The World Wine Championships are an ongoing annual competition between commercial wineries. The competition began in 1981 with the founding of the Beverage Testing Institute, an independent company that specializes in judging alcoholic beverages and publishing reviews of said beverages. (See also the World Beer Championships.)
The World Wine Championships take place over the course of a year in the Beverage Tasting Institute's headquarters in Chicago, where experienced wine specialists spend time almost every weekday morning (because taste is more acute in the morning) tasting and scoring various types of wine.
Judges initially award wines with a four-point score. Wines that receive a score of 4 are sent to a "merit round," where they are further evaluated; wines with low scores are recycled into wood varnish and/or Molotov cocktails.
The scoring system for the World Wine Championships' first round is as follows:
1 Not recommended.
2 Of sound commercial quality, though not overly exciting.
3 Shows style and character, yet probably not of the highest merit.
4 Highest quality.
The scoring system for the World Wine Championships' "merit round" round is as follows:
3 Very good, but not of the highest merit.
4 Truly excellent in style and distinction.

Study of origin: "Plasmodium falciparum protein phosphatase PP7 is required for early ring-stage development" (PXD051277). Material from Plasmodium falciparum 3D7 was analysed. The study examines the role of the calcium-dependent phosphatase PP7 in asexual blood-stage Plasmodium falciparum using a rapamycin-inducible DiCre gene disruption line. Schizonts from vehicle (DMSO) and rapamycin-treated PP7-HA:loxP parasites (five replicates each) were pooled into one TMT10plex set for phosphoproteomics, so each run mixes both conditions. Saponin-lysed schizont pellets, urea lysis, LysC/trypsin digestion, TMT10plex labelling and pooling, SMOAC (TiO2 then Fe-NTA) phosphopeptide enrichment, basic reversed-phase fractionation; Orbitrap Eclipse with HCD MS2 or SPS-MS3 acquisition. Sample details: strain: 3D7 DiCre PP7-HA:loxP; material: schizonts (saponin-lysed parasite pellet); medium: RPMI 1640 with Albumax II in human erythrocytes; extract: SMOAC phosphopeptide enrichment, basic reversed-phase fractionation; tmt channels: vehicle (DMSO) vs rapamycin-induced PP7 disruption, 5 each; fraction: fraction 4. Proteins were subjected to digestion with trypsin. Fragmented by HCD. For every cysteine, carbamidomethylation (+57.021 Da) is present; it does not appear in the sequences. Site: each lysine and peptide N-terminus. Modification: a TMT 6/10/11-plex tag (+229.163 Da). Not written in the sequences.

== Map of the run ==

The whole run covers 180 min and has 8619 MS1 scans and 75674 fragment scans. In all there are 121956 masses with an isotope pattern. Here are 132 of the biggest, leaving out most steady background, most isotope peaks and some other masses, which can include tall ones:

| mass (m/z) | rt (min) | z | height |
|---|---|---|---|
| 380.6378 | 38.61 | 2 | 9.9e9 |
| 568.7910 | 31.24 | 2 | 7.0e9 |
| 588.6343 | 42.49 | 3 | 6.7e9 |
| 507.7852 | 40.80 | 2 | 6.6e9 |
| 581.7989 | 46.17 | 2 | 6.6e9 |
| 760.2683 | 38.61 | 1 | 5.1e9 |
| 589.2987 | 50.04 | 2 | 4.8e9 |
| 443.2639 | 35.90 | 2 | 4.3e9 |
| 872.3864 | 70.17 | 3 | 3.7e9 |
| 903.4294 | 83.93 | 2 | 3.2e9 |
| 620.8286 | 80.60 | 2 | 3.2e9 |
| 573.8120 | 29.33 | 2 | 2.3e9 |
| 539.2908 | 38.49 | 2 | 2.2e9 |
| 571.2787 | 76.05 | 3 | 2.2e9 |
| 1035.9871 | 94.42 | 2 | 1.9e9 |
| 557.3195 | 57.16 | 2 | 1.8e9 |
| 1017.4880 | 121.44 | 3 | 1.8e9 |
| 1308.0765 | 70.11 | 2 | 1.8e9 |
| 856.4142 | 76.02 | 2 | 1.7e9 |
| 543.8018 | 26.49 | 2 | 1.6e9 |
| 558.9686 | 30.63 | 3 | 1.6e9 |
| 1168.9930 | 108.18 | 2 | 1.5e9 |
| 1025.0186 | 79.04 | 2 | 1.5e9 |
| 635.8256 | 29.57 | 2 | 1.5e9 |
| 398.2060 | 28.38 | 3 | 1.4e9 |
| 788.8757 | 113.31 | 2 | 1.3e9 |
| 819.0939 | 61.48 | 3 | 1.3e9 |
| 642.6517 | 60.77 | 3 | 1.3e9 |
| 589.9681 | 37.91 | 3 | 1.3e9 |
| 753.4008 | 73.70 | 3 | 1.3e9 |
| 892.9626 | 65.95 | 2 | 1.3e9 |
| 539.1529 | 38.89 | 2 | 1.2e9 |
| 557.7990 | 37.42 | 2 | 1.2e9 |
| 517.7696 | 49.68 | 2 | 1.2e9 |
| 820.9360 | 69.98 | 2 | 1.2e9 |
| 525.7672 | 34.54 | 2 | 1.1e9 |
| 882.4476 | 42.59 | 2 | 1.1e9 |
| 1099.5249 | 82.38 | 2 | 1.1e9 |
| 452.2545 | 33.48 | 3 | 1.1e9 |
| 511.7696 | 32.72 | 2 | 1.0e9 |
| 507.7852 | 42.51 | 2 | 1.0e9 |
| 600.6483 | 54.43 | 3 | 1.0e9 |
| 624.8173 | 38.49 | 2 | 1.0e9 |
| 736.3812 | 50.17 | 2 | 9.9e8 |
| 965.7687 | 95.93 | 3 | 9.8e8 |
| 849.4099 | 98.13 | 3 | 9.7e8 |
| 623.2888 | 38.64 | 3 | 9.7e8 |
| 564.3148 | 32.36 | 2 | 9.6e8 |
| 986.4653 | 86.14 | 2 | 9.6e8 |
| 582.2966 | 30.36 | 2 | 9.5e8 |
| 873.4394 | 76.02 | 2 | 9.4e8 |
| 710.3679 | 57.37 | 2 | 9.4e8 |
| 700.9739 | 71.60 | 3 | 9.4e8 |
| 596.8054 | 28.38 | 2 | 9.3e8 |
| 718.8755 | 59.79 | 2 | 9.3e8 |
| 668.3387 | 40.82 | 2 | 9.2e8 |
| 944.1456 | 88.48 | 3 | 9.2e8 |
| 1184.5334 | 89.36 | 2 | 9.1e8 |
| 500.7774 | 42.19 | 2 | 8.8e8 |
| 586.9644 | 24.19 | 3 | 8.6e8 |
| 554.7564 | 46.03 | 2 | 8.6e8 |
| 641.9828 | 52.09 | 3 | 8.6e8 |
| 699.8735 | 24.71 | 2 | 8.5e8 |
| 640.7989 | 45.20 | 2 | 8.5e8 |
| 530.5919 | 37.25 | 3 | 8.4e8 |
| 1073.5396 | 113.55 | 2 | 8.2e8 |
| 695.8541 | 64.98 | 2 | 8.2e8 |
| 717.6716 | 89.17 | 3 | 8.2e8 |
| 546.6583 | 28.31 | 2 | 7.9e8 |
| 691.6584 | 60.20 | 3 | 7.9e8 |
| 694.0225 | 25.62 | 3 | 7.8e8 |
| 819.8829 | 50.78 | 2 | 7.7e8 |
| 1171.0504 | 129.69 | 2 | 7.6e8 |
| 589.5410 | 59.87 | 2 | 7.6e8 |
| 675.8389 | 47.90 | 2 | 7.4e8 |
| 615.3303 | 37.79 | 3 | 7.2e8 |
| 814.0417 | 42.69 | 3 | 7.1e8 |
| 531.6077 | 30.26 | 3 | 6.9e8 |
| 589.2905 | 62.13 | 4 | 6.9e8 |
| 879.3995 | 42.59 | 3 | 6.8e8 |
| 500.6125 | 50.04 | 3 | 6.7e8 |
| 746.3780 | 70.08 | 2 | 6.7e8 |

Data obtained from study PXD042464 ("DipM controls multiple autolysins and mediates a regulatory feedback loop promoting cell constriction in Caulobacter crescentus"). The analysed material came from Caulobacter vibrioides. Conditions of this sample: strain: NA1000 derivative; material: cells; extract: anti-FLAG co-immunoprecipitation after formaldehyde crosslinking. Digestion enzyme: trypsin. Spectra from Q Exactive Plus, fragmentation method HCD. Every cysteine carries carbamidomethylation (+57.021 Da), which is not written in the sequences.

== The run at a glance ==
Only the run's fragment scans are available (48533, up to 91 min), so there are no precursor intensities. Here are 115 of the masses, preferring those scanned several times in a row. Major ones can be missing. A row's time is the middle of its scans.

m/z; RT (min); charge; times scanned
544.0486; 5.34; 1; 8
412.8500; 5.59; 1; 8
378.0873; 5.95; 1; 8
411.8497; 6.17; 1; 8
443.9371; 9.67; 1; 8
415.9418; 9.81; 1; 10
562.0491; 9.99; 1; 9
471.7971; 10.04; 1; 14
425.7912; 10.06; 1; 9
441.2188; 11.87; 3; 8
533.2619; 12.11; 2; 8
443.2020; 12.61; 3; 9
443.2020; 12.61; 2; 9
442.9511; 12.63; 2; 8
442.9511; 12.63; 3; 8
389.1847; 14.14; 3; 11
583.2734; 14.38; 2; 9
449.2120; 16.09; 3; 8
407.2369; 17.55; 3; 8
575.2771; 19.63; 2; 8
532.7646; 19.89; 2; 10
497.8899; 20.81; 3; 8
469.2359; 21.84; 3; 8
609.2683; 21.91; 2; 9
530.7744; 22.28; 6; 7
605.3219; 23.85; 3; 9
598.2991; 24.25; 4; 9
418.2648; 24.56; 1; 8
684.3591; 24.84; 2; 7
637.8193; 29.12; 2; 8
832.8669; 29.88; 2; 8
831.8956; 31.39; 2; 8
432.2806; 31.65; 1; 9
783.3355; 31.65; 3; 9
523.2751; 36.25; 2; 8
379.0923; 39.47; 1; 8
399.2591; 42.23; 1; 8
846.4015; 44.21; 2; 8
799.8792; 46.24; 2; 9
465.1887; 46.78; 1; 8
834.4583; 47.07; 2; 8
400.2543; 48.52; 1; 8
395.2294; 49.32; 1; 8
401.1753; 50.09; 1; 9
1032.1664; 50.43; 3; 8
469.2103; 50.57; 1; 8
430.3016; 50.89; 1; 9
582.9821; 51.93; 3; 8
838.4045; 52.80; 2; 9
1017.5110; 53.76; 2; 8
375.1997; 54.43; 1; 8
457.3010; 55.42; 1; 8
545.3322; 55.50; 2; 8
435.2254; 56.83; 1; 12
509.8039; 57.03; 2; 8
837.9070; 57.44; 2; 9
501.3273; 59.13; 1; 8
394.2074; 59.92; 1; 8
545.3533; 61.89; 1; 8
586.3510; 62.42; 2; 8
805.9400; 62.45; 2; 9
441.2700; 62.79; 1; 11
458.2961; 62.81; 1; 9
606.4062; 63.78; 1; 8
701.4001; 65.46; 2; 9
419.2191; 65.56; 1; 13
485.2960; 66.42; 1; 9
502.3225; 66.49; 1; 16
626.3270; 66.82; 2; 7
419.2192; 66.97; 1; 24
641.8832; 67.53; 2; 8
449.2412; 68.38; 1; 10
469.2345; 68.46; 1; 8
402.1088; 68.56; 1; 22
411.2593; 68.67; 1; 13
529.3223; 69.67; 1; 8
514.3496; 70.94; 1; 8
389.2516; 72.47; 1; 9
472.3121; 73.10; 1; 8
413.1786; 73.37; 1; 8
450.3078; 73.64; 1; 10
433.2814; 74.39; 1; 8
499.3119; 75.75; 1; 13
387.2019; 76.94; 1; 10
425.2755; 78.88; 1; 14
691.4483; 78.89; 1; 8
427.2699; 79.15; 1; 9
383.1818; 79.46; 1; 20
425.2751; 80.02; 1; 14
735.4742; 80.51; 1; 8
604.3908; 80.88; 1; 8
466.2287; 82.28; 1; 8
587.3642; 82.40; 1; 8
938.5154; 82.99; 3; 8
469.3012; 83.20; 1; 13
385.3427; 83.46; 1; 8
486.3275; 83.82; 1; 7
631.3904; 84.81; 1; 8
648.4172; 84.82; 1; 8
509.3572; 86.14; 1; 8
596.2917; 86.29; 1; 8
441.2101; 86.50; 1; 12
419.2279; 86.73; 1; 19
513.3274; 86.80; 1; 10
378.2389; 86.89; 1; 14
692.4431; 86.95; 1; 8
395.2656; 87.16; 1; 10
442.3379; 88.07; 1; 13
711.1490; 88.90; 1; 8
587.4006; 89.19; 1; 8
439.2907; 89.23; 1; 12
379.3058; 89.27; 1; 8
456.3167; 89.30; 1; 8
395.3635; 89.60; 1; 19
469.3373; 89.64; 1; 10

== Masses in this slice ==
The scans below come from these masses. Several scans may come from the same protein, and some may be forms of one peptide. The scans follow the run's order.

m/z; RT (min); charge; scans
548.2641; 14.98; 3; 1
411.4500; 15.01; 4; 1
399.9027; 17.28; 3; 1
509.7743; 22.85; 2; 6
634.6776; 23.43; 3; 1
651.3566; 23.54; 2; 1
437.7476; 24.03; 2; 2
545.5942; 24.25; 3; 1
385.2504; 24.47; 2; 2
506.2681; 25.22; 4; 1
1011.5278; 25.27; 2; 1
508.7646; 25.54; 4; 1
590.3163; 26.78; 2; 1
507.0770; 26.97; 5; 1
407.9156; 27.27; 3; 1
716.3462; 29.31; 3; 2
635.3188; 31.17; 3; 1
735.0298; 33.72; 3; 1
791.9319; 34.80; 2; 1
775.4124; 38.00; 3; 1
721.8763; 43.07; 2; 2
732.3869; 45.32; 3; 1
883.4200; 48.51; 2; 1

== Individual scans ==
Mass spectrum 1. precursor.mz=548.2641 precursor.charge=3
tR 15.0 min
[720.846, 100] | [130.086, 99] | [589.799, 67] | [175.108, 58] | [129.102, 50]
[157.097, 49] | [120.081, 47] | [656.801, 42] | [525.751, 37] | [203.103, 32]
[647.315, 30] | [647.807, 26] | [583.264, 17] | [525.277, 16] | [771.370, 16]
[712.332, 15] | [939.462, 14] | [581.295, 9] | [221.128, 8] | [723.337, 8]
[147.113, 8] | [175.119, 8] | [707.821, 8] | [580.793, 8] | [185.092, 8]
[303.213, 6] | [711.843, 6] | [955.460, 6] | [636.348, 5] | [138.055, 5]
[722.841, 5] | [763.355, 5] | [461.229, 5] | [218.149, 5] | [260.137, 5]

5 Outstanding, though not quite one of the world's finest.
6 Provides a world-class experience.
After the merit round, scores are converted to a 100-point scale for publication. All wines receiving a score of 90 points or higher are tasted at least twice without exception, says the BTI website (www.tastings.com), "virtually guaranteeing that they will deserve their accolades." Wines with wide disparities in scores are also re-tasted to ensure that the scoring is as accurate and precise as possible.
Based on their score, each wine is placed into one of five "bands," which the BTI refers to as its five star system:
85-89 Highly Recommended
less than 80 Not Recommended
Along with their band/star designation, wines may also receive further recognition from the Beverage Tasting Institute. Wines are indicated as Best Buys if they "provide uncommon value." The BTI also labels some wines Cellar Suggestions; these are wines that the Institute believes will improve significantly after five or so years of age.